It is difficult to draw final conclusions about the case of Chen Guancheng. He is unable to speak freely, and U.S. officials probably are as well, for a different reason: they have a variety of motives for whatever they say. They want to protect U.S.-PRC relations, the reputations of Secretary Clinton and Ambassador Locke, and the political interests of President Obama--and are probably more intensely focused on those goals than the protection of Mr. Chen. It may be a while before all the facts are clear.
But this morning CNN provided the transcript of a call with Chen, and here are some of the key portions:
Q: U.S. officials said you looked optimistic when you walked out of the embassy, what happened?
A: At the time I didn’t have a lot of information. I wasn’t allowed to call my friends from inside the embassy. I couldn’t keep up with news so I didn’t know a lot of things that were happening.
Q: What prompted your change of heart?
A: The embassy kept lobbying me to leave and promised to have people stay with me in the hospital. But this afternoon as soon as I checked into the hospital room, I noticed they were all gone.
Q: Has the U.S. disappointed you?
A: I’m very disappointed at the U.S. government.
A: I don’t think (U.S. officials) protected human rights in this case.
Q: Is it true no one from the embassy picked up your calls?
A: Yes. I called two embassy people numerous times.
Q: Do you feel you were lied to by the embassy?
A: I feel a little like that.
Q: What has this ordeal taught you?
A: I feel everyone focuses too much on their self-interest at the expense of their credibility.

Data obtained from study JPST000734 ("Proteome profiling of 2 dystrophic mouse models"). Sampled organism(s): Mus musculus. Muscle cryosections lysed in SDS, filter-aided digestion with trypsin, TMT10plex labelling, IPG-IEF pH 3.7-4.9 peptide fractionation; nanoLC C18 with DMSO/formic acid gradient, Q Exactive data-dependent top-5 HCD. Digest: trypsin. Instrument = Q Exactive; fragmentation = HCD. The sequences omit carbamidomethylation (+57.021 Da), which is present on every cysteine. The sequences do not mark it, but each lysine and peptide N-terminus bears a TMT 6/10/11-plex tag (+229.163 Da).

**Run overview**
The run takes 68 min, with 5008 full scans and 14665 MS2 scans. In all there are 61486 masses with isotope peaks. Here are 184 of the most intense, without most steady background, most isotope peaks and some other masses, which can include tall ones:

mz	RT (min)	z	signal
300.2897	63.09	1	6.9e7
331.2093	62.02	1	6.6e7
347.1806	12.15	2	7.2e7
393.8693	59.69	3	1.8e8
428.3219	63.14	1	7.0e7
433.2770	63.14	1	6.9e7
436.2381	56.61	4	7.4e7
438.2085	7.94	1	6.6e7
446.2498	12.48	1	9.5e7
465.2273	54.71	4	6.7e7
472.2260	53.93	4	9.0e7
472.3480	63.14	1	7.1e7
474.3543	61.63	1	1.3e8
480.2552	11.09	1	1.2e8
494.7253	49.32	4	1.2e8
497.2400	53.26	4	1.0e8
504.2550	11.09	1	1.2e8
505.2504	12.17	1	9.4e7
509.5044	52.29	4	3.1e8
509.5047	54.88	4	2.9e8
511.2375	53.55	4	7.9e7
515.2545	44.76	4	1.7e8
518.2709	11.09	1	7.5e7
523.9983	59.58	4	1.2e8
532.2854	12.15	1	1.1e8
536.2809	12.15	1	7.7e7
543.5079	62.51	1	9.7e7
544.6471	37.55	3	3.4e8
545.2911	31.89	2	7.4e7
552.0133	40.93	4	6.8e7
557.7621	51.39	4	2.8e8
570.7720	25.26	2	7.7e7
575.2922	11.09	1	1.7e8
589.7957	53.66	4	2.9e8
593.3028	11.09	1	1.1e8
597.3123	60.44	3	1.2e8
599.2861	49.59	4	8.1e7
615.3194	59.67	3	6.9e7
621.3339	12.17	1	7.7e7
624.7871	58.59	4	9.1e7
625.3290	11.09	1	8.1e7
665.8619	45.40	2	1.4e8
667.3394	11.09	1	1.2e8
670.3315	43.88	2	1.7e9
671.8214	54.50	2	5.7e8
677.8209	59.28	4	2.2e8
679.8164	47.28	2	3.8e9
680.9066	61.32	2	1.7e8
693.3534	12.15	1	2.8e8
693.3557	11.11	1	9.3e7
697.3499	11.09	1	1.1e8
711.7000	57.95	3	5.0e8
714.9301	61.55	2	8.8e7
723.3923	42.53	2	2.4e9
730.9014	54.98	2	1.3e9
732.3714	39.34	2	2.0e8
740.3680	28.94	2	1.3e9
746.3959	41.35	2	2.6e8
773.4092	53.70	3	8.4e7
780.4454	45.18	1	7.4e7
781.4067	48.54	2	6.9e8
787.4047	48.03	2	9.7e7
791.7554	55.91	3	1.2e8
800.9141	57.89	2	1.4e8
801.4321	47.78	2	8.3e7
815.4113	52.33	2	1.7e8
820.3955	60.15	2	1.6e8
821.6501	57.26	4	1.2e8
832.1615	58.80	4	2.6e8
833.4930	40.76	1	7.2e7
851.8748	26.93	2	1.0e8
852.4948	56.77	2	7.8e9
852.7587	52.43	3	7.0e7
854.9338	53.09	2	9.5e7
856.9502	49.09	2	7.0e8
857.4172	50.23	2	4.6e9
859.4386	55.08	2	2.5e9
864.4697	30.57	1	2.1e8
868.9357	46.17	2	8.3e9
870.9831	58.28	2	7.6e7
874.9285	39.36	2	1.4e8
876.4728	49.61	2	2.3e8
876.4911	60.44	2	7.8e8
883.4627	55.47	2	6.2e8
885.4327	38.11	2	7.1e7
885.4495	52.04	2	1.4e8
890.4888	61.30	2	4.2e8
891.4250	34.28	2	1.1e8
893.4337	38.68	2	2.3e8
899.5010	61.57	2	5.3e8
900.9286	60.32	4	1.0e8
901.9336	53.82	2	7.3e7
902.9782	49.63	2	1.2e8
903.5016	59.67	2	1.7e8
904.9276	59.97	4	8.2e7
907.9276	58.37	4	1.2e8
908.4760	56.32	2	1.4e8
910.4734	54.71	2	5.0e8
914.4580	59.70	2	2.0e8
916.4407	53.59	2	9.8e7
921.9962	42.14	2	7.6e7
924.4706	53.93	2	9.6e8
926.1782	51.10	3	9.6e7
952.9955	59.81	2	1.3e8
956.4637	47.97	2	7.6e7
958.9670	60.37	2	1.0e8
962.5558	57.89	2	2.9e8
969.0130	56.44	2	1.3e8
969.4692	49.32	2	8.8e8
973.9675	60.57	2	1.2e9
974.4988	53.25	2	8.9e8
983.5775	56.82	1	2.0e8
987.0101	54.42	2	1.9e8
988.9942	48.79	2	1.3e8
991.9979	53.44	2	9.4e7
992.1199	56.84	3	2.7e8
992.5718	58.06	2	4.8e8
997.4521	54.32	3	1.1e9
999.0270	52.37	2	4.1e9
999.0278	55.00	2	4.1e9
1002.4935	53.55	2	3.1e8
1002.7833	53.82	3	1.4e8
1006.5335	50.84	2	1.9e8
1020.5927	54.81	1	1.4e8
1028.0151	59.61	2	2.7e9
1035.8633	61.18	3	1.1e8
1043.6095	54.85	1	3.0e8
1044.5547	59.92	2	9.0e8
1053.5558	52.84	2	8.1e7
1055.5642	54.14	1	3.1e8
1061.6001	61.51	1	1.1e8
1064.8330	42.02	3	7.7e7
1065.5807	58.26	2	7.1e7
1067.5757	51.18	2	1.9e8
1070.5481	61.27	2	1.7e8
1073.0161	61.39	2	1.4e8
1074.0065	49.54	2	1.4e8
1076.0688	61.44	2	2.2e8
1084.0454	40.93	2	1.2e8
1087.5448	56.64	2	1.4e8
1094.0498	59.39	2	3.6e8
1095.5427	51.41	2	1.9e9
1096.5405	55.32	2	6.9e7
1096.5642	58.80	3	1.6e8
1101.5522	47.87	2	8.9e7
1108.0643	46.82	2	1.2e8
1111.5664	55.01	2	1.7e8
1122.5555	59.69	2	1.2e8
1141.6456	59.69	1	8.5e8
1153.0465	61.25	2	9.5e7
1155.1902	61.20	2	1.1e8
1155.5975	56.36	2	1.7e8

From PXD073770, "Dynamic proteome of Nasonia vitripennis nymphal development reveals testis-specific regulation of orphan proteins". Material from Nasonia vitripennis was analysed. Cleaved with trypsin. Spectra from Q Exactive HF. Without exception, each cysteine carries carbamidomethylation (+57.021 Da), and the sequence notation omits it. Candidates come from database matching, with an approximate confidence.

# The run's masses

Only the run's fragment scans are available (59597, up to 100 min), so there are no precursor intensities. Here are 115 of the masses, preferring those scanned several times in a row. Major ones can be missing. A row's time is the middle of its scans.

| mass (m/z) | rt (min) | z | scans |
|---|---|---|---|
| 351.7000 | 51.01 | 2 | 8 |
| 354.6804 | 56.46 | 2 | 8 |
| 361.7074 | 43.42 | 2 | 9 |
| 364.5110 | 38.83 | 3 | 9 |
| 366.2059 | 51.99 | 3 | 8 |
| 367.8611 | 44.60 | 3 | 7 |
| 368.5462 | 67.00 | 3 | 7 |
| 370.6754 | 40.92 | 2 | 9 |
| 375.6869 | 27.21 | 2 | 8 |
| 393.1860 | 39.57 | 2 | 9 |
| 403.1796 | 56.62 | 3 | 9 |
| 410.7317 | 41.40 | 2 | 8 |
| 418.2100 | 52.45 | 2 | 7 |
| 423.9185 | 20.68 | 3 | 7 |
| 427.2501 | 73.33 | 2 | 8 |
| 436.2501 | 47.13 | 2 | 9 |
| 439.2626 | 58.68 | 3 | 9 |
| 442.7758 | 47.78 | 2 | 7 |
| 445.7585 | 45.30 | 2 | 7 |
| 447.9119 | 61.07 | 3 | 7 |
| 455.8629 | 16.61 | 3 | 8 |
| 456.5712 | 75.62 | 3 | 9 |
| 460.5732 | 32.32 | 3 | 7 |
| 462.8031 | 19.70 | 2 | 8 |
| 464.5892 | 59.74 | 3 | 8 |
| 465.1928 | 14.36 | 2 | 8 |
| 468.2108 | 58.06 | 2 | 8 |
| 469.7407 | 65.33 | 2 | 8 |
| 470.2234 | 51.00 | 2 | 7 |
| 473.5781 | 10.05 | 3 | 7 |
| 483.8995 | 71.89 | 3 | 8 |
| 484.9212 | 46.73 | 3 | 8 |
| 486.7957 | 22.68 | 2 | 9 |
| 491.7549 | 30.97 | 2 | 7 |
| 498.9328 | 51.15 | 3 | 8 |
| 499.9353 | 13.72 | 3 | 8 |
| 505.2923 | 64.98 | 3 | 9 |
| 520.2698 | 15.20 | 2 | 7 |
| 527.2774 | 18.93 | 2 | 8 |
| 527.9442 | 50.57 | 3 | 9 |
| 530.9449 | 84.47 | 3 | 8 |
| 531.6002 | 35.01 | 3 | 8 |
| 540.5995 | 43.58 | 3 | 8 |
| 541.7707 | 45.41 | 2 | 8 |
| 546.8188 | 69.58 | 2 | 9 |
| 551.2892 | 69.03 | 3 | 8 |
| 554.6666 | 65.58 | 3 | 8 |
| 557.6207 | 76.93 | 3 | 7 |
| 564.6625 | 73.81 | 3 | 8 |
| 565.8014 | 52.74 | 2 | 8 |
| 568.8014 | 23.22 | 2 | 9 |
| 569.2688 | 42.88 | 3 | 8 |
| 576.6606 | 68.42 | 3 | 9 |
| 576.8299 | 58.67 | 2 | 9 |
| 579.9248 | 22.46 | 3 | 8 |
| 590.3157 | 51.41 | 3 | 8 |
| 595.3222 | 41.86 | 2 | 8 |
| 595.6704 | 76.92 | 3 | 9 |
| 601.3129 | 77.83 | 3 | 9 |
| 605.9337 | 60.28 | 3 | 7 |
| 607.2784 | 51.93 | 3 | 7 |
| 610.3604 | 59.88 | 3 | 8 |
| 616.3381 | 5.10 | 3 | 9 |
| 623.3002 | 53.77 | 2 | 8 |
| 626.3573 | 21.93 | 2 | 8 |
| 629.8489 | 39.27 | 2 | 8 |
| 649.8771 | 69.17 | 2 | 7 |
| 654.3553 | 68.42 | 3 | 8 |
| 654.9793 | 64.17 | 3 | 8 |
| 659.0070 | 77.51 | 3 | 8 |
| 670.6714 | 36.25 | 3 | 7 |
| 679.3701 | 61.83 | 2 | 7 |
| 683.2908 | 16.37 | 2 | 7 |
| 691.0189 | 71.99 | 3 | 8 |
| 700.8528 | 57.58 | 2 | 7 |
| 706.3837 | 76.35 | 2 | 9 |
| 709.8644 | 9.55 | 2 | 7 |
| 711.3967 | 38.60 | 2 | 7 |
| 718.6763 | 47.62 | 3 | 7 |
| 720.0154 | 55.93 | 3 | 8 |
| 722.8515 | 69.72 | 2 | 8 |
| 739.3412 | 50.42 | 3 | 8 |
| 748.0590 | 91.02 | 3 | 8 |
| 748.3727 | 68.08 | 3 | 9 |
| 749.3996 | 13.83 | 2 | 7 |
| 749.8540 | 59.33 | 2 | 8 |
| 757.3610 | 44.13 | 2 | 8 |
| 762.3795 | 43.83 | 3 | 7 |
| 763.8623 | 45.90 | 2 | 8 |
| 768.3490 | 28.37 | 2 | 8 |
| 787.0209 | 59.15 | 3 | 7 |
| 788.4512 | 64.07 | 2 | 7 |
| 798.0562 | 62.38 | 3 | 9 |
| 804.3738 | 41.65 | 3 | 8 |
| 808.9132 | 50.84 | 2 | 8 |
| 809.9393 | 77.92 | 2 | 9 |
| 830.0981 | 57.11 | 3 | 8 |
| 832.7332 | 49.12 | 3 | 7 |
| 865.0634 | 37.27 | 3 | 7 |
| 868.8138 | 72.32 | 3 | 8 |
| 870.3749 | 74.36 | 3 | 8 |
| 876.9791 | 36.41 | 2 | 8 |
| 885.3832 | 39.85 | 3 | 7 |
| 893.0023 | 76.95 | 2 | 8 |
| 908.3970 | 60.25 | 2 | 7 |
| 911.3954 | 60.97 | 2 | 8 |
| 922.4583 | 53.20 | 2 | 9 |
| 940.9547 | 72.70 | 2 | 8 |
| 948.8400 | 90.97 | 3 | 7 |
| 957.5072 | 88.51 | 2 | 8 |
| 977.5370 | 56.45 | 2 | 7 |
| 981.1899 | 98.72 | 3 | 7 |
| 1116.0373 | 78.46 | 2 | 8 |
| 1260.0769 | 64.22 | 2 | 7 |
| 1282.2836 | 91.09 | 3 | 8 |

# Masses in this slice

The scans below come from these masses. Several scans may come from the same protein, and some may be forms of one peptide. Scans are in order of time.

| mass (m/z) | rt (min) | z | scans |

Q: You’re both still up at 3 a.m. -- feeling anxious?
A: Yes, we feel a lot of anxiety....I told the embassy I would like to talk to Rep. Smith (Congressman Chris Smith) but they somehow never managed to arrange it. I feel a little puzzled.
If these statements and descriptions by Chen are accurate, the Obama administration, the Department of State, Clinton, and Locke have a great deal to answer for. This is not the first time the United States has faced a similar situation (similar in that a foreign national was inside a U.S. embassy); for example, after fifteen Pentecostals rushed past KGB guards into the U.S. embassy in Moscow in 1978, the United States protected them and allowed them to stay there for five years before their emigration was negotiated by President Reagan and Secretary of State Shultz. But Chen’s words draw a picture of officials who cut him off from outside contact and pressed him to leave the embassy, which is repellent and shameful if true. If the embassy kept lobbying Chen to leave, we ought to find out exactly who made the decision that this would be U.S. policy.
How will we ever know? Let’s start with a Congressional investigation of exactly what happened. The Obama administration cannot be trusted to investigate itself, to be sure, so Congress would seem to be the best bet. The China analyst Minxin Pei, writing in the Wall Street Journal today, reminds us that China’s rulers face a deep crisis:
This past week, the daring escape of blind rights activist Chen Guangcheng from illegal house arrest to the U.S. Embassy in Beijing provoked another crisis. When rulers of one of the most powerful countries in the world have to worry about the defiant acts of a blind man, it’s high time for them to think the unthinkable: Is the Communist Party’s time up?....The odds do not look good for those in Beijing who want to maintain the status quo indefinitely. They must begin thinking about how to exit power gracefully and peacefully. One thing the party should do immediately is end the persecution of potential opposition leaders like Mr. Chen and Liu Xiaobo, the Nobel Peace Prize winner now in Chinese prison. The party will need them as negotiating partners when the transition to democracy eventually begins.
Pei is right, but from what we know today it appears that the Obama administration sided with the PRC’s policemen rather than Mr. Chen. Congress ought to find out what happened, for if that is what Mr. Obama and Secretary Clinton decided it was not only immoral but very poor and short-sighted foreign policy.